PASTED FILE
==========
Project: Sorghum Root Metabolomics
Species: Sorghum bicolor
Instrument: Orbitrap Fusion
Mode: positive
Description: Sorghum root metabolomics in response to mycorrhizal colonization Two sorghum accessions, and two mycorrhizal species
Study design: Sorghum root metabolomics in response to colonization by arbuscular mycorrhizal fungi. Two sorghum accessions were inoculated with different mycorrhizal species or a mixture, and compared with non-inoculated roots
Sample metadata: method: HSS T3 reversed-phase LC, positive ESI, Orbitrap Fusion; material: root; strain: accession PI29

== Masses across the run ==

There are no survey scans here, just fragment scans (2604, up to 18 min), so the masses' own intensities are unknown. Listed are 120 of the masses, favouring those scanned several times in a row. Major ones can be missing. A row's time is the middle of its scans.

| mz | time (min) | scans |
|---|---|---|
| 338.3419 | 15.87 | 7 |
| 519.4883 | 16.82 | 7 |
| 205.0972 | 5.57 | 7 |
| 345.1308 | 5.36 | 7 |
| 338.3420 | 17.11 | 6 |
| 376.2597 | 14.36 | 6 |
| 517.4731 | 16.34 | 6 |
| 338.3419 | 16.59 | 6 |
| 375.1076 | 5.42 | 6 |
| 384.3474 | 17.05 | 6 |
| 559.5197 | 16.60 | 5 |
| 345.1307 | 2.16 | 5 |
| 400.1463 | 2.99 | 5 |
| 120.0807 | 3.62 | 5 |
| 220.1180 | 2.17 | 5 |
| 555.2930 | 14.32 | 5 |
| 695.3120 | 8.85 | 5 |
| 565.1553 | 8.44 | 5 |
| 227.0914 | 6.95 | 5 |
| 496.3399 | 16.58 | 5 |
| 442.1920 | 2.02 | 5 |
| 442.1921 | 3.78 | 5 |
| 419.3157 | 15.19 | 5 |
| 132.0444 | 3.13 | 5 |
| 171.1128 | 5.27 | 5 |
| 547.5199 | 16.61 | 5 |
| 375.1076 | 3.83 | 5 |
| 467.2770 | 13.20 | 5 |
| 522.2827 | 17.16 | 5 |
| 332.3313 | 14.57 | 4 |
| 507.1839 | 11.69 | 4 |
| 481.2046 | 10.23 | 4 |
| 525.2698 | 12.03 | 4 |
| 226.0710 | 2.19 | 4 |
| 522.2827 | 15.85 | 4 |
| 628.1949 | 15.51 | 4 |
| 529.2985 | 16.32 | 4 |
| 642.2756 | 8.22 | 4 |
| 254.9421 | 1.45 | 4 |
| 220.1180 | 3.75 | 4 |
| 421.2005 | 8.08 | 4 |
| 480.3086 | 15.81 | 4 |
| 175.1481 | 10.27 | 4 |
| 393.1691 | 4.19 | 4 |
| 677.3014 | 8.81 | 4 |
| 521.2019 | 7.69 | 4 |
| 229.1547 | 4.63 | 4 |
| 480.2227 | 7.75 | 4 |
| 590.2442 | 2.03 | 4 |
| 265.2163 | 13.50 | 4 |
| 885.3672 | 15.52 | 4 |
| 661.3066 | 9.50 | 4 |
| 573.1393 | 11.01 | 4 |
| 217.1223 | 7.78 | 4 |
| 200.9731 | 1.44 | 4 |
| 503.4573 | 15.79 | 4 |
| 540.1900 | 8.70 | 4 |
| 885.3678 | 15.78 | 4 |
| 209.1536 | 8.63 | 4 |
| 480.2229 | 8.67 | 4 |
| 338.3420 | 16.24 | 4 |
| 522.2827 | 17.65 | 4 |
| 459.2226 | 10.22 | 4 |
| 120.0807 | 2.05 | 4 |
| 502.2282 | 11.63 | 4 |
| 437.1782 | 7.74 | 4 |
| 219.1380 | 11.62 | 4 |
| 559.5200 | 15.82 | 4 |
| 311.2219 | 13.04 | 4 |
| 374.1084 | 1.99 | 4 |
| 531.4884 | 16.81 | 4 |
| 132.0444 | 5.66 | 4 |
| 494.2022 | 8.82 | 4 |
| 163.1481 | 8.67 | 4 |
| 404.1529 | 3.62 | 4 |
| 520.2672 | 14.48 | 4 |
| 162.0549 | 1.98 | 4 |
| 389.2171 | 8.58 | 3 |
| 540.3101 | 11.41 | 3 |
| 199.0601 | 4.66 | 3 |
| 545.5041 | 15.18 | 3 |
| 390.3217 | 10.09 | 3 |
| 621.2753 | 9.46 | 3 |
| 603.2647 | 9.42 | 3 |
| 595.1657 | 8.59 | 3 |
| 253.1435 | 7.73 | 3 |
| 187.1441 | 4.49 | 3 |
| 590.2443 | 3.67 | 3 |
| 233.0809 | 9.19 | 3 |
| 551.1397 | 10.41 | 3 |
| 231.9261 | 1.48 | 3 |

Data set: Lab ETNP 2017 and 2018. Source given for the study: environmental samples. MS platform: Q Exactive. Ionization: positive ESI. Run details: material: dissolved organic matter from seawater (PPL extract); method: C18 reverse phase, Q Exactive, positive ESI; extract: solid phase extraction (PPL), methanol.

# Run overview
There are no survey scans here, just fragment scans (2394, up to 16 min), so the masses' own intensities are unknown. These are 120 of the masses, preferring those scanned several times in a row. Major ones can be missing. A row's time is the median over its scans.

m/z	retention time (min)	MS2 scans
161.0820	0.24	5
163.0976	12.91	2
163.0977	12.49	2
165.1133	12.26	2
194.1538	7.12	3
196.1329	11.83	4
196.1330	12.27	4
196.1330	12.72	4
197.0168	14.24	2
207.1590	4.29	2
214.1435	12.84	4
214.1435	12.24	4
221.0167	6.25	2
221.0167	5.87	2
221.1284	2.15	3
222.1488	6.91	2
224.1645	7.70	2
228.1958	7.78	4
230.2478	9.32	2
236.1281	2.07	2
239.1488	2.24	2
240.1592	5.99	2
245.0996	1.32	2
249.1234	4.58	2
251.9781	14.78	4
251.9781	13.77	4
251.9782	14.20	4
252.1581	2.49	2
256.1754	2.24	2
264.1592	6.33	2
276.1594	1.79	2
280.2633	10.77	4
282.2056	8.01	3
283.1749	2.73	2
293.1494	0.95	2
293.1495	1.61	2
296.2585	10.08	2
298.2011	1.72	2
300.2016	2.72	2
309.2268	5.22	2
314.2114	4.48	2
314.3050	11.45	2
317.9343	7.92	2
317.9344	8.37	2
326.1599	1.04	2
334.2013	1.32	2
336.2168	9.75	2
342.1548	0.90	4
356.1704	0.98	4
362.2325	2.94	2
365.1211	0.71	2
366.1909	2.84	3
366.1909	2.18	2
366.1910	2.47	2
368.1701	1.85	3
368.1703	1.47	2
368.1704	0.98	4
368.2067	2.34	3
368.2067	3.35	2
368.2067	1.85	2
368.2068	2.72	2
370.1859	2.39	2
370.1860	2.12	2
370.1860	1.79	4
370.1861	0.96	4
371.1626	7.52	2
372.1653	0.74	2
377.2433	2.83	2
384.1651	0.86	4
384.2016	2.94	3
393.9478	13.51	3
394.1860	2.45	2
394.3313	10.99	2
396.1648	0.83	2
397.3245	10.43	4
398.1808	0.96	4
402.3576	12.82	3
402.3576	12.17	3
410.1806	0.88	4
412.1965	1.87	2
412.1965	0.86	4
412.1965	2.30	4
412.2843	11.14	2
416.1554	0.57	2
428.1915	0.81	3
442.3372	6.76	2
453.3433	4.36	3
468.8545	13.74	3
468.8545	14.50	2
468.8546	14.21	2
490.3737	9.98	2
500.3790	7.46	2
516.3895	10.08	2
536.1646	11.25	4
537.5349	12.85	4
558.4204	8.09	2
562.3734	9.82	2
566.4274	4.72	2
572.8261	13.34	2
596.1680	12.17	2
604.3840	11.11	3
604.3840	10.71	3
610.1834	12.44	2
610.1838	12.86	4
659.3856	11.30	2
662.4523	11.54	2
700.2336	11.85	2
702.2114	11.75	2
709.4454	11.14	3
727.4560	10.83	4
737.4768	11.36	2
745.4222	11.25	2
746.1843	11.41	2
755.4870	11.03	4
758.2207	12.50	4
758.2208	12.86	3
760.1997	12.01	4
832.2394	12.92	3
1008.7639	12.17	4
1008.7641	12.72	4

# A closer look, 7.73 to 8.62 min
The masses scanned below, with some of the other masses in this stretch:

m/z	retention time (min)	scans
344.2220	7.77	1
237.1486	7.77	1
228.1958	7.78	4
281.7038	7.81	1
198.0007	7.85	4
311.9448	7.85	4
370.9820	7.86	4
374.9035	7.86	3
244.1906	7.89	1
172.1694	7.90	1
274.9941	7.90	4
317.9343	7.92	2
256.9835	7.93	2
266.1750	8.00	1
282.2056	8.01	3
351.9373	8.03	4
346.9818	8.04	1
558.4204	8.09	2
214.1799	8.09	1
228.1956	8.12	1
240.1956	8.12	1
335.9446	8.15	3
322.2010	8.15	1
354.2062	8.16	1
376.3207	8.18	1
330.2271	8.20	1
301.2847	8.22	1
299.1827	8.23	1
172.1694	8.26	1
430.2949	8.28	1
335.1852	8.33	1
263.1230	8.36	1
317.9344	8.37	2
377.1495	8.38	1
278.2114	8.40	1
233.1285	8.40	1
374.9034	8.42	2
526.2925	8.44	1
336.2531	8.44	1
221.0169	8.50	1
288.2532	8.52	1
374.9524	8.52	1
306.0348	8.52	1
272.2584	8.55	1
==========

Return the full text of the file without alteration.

Project: Sorghum Root Metabolomics
Species: Sorghum bicolor
Instrument: Orbitrap Fusion
Mode: positive
Description: Sorghum root metabolomics in response to mycorrhizal colonization Two sorghum accessions, and two mycorrhizal species
Study design: Sorghum root metabolomics in response to colonization by arbuscular mycorrhizal fungi. Two sorghum accessions were inoculated with different mycorrhizal species or a mixture, and compared with non-inoculated roots
Sample metadata: method: HSS T3 reversed-phase LC, positive ESI, Orbitrap Fusion; material: root; strain: accession PI29

== Masses across the run ==

There are no survey scans here, just fragment scans (2604, up to 18 min), so the masses' own intensities are unknown. Listed are 120 of the masses, favouring those scanned several times in a row. Major ones can be missing. A row's time is the middle of its scans.

| mz | time (min) | scans |
|---|---|---|
| 338.3419 | 15.87 | 7 |
| 519.4883 | 16.82 | 7 |
| 205.0972 | 5.57 | 7 |
| 345.1308 | 5.36 | 7 |
| 338.3420 | 17.11 | 6 |
| 376.2597 | 14.36 | 6 |
| 517.4731 | 16.34 | 6 |
| 338.3419 | 16.59 | 6 |
| 375.1076 | 5.42 | 6 |
| 384.3474 | 17.05 | 6 |
| 559.5197 | 16.60 | 5 |
| 345.1307 | 2.16 | 5 |
| 400.1463 | 2.99 | 5 |
| 120.0807 | 3.62 | 5 |
| 220.1180 | 2.17 | 5 |
| 555.2930 | 14.32 | 5 |
| 695.3120 | 8.85 | 5 |
| 565.1553 | 8.44 | 5 |
| 227.0914 | 6.95 | 5 |
| 496.3399 | 16.58 | 5 |
| 442.1920 | 2.02 | 5 |
| 442.1921 | 3.78 | 5 |
| 419.3157 | 15.19 | 5 |
| 132.0444 | 3.13 | 5 |
| 171.1128 | 5.27 | 5 |
| 547.5199 | 16.61 | 5 |
| 375.1076 | 3.83 | 5 |
| 467.2770 | 13.20 | 5 |
| 522.2827 | 17.16 | 5 |
| 332.3313 | 14.57 | 4 |
| 507.1839 | 11.69 | 4 |
| 481.2046 | 10.23 | 4 |
| 525.2698 | 12.03 | 4 |
| 226.0710 | 2.19 | 4 |
| 522.2827 | 15.85 | 4 |
| 628.1949 | 15.51 | 4 |
| 529.2985 | 16.32 | 4 |
| 642.2756 | 8.22 | 4 |
| 254.9421 | 1.45 | 4 |
| 220.1180 | 3.75 | 4 |
| 421.2005 | 8.08 | 4 |
| 480.3086 | 15.81 | 4 |
| 175.1481 | 10.27 | 4 |
| 393.1691 | 4.19 | 4 |
| 677.3014 | 8.81 | 4 |
| 521.2019 | 7.69 | 4 |
| 229.1547 | 4.63 | 4 |
| 480.2227 | 7.75 | 4 |
| 590.2442 | 2.03 | 4 |
| 265.2163 | 13.50 | 4 |
| 885.3672 | 15.52 | 4 |
| 661.3066 | 9.50 | 4 |
| 573.1393 | 11.01 | 4 |
| 217.1223 | 7.78 | 4 |
| 200.9731 | 1.44 | 4 |
| 503.4573 | 15.79 | 4 |
| 540.1900 | 8.70 | 4 |
| 885.3678 | 15.78 | 4 |
| 209.1536 | 8.63 | 4 |
| 480.2229 | 8.67 | 4 |
| 338.3420 | 16.24 | 4 |
| 522.2827 | 17.65 | 4 |
| 459.2226 | 10.22 | 4 |
| 120.0807 | 2.05 | 4 |
| 502.2282 | 11.63 | 4 |
| 437.1782 | 7.74 | 4 |
| 219.1380 | 11.62 | 4 |
| 559.5200 | 15.82 | 4 |
| 311.2219 | 13.04 | 4 |
| 374.1084 | 1.99 | 4 |
| 531.4884 | 16.81 | 4 |
| 132.0444 | 5.66 | 4 |
| 494.2022 | 8.82 | 4 |
| 163.1481 | 8.67 | 4 |
| 404.1529 | 3.62 | 4 |
| 520.2672 | 14.48 | 4 |
| 162.0549 | 1.98 | 4 |
| 389.2171 | 8.58 | 3 |
| 540.3101 | 11.41 | 3 |
| 199.0601 | 4.66 | 3 |
| 545.5041 | 15.18 | 3 |
| 390.3217 | 10.09 | 3 |
| 621.2753 | 9.46 | 3 |
| 603.2647 | 9.42 | 3 |
| 595.1657 | 8.59 | 3 |
| 253.1435 | 7.73 | 3 |
| 187.1441 | 4.49 | 3 |
| 590.2443 | 3.67 | 3 |
| 233.0809 | 9.19 | 3 |
| 551.1397 | 10.41 | 3 |
| 231.9261 | 1.48 | 3 |

Data set: Lab ETNP 2017 and 2018. Source given for the study: environmental samples. MS platform: Q Exactive. Ionization: positive ESI. Run details: material: dissolved organic matter from seawater (PPL extract); method: C18 reverse phase, Q Exactive, positive ESI; extract: solid phase extraction (PPL), methanol.

# Run overview
There are no survey scans here, just fragment scans (2394, up to 16 min), so the masses' own intensities are unknown. These are 120 of the masses, preferring those scanned several times in a row. Major ones can be missing. A row's time is the median over its scans.

m/z	retention time (min)	MS2 scans
161.0820	0.24	5
163.0976	12.91	2
163.0977	12.49	2
165.1133	12.26	2
194.1538	7.12	3
196.1329	11.83	4
196.1330	12.27	4
196.1330	12.72	4
197.0168	14.24	2
207.1590	4.29	2
214.1435	12.84	4
214.1435	12.24	4
221.0167	6.25	2
221.0167	5.87	2
221.1284	2.15	3
222.1488	6.91	2
224.1645	7.70	2
228.1958	7.78	4
230.2478	9.32	2
236.1281	2.07	2
239.1488	2.24	2
240.1592	5.99	2
245.0996	1.32	2
249.1234	4.58	2
251.9781	14.78	4
251.9781	13.77	4
251.9782	14.20	4
252.1581	2.49	2
256.1754	2.24	2
264.1592	6.33	2
276.1594	1.79	2
280.2633	10.77	4
282.2056	8.01	3
283.1749	2.73	2
293.1494	0.95	2
293.1495	1.61	2
296.2585	10.08	2
298.2011	1.72	2
300.2016	2.72	2
309.2268	5.22	2
314.2114	4.48	2
314.3050	11.45	2
317.9343	7.92	2
317.9344	8.37	2
326.1599	1.04	2
334.2013	1.32	2
336.2168	9.75	2
342.1548	0.90	4
356.1704	0.98	4
362.2325	2.94	2
365.1211	0.71	2
366.1909	2.84	3
366.1909	2.18	2
366.1910	2.47	2
368.1701	1.85	3
368.1703	1.47	2
368.1704	0.98	4
368.2067	2.34	3
368.2067	3.35	2
368.2067	1.85	2
368.2068	2.72	2
370.1859	2.39	2
370.1860	2.12	2
370.1860	1.79	4
370.1861	0.96	4
371.1626	7.52	2
372.1653	0.74	2
377.2433	2.83	2
384.1651	0.86	4
384.2016	2.94	3
393.9478	13.51	3
394.1860	2.45	2
394.3313	10.99	2
396.1648	0.83	2
397.3245	10.43	4
398.1808	0.96	4
402.3576	12.82	3
402.3576	12.17	3
410.1806	0.88	4
412.1965	1.87	2
412.1965	0.86	4
412.1965	2.30	4
412.2843	11.14	2
416.1554	0.57	2
428.1915	0.81	3
442.3372	6.76	2
453.3433	4.36	3
468.8545	13.74	3
468.8545	14.50	2
468.8546	14.21	2
490.3737	9.98	2
500.3790	7.46	2
516.3895	10.08	2
536.1646	11.25	4
537.5349	12.85	4
558.4204	8.09	2
562.3734	9.82	2
566.4274	4.72	2
572.8261	13.34	2
596.1680	12.17	2
604.3840	11.11	3
604.3840	10.71	3
610.1834	12.44	2
610.1838	12.86	4
659.3856	11.30	2
662.4523	11.54	2
700.2336	11.85	2
702.2114	11.75	2
709.4454	11.14	3
727.4560	10.83	4
737.4768	11.36	2
745.4222	11.25	2
746.1843	11.41	2
755.4870	11.03	4
758.2207	12.50	4
758.2208	12.86	3
760.1997	12.01	4
832.2394	12.92	3
1008.7639	12.17	4
1008.7641	12.72	4

# A closer look, 7.73 to 8.62 min
The masses scanned below, with some of the other masses in this stretch:

m/z	retention time (min)	scans
344.2220	7.77	1
237.1486	7.77	1
228.1958	7.78	4
281.7038	7.81	1
198.0007	7.85	4
311.9448	7.85	4
370.9820	7.86	4
374.9035	7.86	3
244.1906	7.89	1
172.1694	7.90	1
274.9941	7.90	4
317.9343	7.92	2
256.9835	7.93	2
266.1750	8.00	1
282.2056	8.01	3
351.9373	8.03	4
346.9818	8.04	1
558.4204	8.09	2
214.1799	8.09	1
228.1956	8.12	1
240.1956	8.12	1
335.9446	8.15	3
322.2010	8.15	1
354.2062	8.16	1
376.3207	8.18	1
330.2271	8.20	1
301.2847	8.22	1
299.1827	8.23	1
172.1694	8.26	1
430.2949	8.28	1
335.1852	8.33	1
263.1230	8.36	1
317.9344	8.37	2
377.1495	8.38	1
278.2114	8.40	1
233.1285	8.40	1
374.9034	8.42	2
526.2925	8.44	1
336.2531	8.44	1
221.0169	8.50	1
288.2532	8.52	1
374.9524	8.52	1
306.0348	8.52	1
272.2584	8.55	1